An Undergrad's Perspective on Archaeology, Academia and Anything Else

Posts tagged “archaeology

The Sad State of “Educational” Television

The state of “educational” television is, I feel, atrocious. Only some of the channels that are slightly educational actual have content that could be deemed educational. PBS, you’re off the hook. TLC, too ridiculous to even start on. It is in now way a “learning channel,” and to call it that is ridiculous. The top shows? Jon & Kate Plus 8, Cake Boss, 18 Kids and Counting and What Not to Wear. Need I say more?

Discovery Channel I take little beef with. The major complaint is they own TLC and let those ridiculous shows go on. The network does have shows that get money flowing in avenues that would normally be hard pressed to raise funds.

History Channel. Oh, excuse me it’s no longer History Channel but just “History.” Bull. If you watch it during the day half the shows are about Aliens or Monsters. As an archaeology student that pisses me off. Claiming aliens built ancient formations is up there with one of the most offensive things you can tell me. Then half of their actual “history” shows are either wrong or just ridiculous. Chasing Mummies? Come on Zahi, you’re a joke (the people didn’t want you back, they either don’t know you or hate you). Then the top shows on the network- Pawn Stars, Ice Road Truckers and American Pickers. For one, Ice Road Truckers has nothing to do with history AT ALL, it was just an attempt to compete with Deadliest Catch. Pawn Stars… ok it shows history in a weird, weird distorted way. American Pickers I appreciate because it appreciates early American history. The problem with those two shows though is the focus on $$$$.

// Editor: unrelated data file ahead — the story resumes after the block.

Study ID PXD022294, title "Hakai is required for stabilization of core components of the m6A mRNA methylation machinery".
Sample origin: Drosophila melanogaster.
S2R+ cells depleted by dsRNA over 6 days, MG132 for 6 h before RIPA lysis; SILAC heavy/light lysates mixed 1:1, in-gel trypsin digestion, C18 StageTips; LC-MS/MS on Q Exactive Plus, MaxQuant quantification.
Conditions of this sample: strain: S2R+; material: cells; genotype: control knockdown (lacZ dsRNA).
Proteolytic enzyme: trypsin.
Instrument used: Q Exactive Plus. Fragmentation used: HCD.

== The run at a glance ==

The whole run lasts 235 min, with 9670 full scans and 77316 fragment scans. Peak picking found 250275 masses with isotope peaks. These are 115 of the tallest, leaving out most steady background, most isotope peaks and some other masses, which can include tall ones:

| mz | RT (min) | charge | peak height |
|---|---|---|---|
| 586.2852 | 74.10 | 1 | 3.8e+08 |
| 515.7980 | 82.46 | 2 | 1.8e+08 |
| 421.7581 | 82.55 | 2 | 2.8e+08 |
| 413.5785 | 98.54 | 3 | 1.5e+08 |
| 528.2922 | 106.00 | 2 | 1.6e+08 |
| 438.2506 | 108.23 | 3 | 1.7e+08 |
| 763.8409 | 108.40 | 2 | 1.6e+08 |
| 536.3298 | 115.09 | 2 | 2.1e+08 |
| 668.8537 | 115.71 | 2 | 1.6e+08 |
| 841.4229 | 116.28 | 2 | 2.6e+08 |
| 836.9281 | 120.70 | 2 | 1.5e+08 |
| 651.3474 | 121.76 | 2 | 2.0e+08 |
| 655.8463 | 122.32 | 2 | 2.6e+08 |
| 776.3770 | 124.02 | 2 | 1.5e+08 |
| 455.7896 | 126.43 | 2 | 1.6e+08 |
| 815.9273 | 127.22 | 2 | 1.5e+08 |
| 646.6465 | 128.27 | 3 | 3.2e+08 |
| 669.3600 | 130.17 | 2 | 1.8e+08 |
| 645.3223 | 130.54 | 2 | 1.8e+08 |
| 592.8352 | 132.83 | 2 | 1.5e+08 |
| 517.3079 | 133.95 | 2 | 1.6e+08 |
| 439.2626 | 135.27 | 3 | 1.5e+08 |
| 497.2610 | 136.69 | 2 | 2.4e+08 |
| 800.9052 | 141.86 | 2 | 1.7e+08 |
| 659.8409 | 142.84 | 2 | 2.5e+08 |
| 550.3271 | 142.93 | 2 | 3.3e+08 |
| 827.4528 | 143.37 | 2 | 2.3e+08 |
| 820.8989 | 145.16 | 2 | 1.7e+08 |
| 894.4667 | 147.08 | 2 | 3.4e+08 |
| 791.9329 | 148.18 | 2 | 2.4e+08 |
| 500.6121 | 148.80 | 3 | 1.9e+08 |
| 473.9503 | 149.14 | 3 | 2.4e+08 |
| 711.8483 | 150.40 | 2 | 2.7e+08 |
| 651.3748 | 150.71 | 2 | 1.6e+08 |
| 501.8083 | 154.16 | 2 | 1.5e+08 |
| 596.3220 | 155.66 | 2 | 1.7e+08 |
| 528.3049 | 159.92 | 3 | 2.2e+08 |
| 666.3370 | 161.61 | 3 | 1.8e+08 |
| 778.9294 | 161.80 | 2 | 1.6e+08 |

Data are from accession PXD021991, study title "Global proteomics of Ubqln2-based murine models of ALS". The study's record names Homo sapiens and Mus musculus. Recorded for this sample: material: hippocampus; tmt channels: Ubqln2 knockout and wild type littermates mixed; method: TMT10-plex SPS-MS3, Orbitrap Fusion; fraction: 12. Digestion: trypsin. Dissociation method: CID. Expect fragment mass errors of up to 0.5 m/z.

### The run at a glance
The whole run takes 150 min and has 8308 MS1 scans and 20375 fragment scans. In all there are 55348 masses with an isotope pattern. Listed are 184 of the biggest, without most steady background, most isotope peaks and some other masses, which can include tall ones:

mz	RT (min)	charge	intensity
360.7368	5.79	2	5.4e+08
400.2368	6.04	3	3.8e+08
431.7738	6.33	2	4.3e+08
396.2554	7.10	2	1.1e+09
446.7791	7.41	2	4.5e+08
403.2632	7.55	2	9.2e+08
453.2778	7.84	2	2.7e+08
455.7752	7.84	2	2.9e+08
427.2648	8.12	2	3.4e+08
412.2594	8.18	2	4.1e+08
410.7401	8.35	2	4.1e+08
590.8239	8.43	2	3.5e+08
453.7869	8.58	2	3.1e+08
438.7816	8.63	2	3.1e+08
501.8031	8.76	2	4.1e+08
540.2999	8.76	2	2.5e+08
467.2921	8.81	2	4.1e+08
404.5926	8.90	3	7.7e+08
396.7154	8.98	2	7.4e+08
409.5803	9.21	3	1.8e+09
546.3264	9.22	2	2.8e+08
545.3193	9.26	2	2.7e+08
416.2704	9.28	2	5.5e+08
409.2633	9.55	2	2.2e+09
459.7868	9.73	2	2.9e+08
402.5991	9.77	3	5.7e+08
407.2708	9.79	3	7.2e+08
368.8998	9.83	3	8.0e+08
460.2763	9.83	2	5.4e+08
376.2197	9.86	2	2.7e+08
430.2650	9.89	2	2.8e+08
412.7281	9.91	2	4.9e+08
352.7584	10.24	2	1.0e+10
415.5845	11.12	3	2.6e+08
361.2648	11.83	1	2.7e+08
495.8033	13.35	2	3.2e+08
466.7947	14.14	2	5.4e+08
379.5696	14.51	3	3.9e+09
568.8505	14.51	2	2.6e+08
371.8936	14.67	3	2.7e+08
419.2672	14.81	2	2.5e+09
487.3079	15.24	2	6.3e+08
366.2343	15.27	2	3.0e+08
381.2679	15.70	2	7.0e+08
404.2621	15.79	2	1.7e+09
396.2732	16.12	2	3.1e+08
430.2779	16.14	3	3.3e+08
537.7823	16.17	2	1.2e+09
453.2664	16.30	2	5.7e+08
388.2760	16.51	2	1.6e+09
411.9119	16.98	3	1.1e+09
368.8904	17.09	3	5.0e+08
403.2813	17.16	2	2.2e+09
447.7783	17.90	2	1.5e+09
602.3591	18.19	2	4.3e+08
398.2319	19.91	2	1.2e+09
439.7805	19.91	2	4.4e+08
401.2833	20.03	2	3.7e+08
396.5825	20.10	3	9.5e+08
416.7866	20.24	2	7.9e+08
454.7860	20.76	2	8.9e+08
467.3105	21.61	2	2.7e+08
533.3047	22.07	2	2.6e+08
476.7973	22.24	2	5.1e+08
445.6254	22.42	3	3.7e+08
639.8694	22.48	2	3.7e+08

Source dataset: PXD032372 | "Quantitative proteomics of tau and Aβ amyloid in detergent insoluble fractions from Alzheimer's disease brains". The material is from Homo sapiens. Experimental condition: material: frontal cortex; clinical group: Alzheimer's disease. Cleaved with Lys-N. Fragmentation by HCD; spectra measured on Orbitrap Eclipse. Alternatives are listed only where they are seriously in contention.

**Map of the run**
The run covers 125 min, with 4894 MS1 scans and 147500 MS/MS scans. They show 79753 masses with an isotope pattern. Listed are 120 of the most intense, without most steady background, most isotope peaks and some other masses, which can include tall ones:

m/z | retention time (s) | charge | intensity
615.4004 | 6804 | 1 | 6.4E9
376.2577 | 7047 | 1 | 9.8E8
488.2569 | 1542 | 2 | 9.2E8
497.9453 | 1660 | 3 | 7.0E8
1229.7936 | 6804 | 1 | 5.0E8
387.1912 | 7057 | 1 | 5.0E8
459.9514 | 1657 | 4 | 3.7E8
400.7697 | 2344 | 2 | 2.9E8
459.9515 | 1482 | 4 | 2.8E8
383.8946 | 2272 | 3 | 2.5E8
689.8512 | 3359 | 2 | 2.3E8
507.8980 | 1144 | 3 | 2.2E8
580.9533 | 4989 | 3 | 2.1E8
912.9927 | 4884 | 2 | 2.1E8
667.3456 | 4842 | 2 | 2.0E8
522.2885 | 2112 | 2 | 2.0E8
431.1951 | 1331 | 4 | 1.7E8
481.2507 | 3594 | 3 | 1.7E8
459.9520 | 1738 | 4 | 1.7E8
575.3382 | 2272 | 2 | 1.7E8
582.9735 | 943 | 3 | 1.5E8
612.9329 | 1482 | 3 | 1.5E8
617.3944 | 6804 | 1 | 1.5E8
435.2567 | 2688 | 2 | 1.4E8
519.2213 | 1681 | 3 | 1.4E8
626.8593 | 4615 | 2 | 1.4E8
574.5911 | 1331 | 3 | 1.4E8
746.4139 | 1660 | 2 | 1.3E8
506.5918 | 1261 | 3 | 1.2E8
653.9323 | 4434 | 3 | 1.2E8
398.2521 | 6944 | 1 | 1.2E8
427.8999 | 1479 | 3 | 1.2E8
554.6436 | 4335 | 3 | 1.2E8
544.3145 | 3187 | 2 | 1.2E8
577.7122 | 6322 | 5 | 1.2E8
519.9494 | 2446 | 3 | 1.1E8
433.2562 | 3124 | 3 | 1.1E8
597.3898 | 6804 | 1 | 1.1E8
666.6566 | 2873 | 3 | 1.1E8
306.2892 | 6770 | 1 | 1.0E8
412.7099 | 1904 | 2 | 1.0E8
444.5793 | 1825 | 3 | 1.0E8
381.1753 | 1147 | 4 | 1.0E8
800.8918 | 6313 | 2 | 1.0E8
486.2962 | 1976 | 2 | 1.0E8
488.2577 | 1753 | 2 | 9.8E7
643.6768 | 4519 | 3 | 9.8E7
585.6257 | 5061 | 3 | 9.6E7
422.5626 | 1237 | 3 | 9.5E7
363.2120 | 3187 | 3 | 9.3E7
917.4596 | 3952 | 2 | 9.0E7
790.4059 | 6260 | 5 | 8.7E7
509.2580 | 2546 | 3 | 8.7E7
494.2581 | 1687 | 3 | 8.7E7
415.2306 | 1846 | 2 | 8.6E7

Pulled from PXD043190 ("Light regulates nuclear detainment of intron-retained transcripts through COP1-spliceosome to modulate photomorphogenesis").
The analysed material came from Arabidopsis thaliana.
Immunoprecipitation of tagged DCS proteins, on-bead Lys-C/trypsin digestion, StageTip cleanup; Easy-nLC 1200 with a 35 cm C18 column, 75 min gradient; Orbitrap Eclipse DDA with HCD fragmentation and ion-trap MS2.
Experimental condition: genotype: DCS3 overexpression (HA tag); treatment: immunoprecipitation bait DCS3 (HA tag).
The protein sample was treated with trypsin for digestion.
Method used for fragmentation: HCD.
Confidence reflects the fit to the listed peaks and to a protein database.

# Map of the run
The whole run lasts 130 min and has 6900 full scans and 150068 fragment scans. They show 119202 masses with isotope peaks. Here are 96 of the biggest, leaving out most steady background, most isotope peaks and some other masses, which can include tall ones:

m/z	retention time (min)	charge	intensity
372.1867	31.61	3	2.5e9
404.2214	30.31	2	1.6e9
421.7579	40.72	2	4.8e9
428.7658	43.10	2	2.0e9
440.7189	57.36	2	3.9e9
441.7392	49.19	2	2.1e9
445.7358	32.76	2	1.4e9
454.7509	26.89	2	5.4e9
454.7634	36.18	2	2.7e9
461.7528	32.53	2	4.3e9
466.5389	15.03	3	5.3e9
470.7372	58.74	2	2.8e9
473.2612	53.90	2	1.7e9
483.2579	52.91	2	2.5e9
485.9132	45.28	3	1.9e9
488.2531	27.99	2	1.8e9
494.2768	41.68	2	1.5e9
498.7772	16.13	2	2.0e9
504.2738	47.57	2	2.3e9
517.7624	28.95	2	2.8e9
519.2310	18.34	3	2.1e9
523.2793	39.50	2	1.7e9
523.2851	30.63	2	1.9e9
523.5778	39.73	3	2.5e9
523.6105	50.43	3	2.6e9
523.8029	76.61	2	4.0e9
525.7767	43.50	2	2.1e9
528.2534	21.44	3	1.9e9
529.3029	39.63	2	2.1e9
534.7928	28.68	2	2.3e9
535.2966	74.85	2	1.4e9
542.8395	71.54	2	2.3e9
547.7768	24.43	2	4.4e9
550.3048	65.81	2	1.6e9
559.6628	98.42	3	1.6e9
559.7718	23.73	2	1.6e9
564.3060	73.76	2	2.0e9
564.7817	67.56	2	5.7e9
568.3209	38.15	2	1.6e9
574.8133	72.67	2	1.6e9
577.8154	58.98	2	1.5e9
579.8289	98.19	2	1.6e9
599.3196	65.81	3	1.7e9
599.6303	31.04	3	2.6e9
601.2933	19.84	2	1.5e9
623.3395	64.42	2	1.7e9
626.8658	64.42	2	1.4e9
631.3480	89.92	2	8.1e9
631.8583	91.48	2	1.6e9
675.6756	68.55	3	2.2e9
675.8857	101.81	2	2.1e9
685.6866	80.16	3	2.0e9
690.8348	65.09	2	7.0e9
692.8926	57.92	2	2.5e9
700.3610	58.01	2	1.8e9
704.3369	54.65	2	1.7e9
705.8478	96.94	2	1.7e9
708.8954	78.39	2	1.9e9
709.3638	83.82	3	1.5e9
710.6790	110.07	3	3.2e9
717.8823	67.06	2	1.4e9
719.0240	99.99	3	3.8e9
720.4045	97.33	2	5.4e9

A few weeks ago I saw a speaker at Boston University- he was the creator of the British show “Time Team.” The show follows an archaeological dig for 5 days and is, for TV, very accurate. Before going to the lecture I had watched a few episodes to get a feel for the show. Archaeologically, it is very interesting. For a pure entertainment perspective, interesting too! He told us all how he tried to sell it to the major networks (it was on PBS for a season but did fairly badly) and all the executives told him, you have to put at dollar value on the items. The room of archaeologists laughed because its a ridiculous thought- most of the things being dug up have very little monetary value but have a great deal of academic value. The saddest part of that is in the UK the show has been on for a long, long time and is extremely popular. America and Britain are not so different that it’s appeal wouldn’t cross over, I believe. The networks though, refuse to put these types of shows on, which is an extreme pity. Hopefully they’ll see the error in their ways.

 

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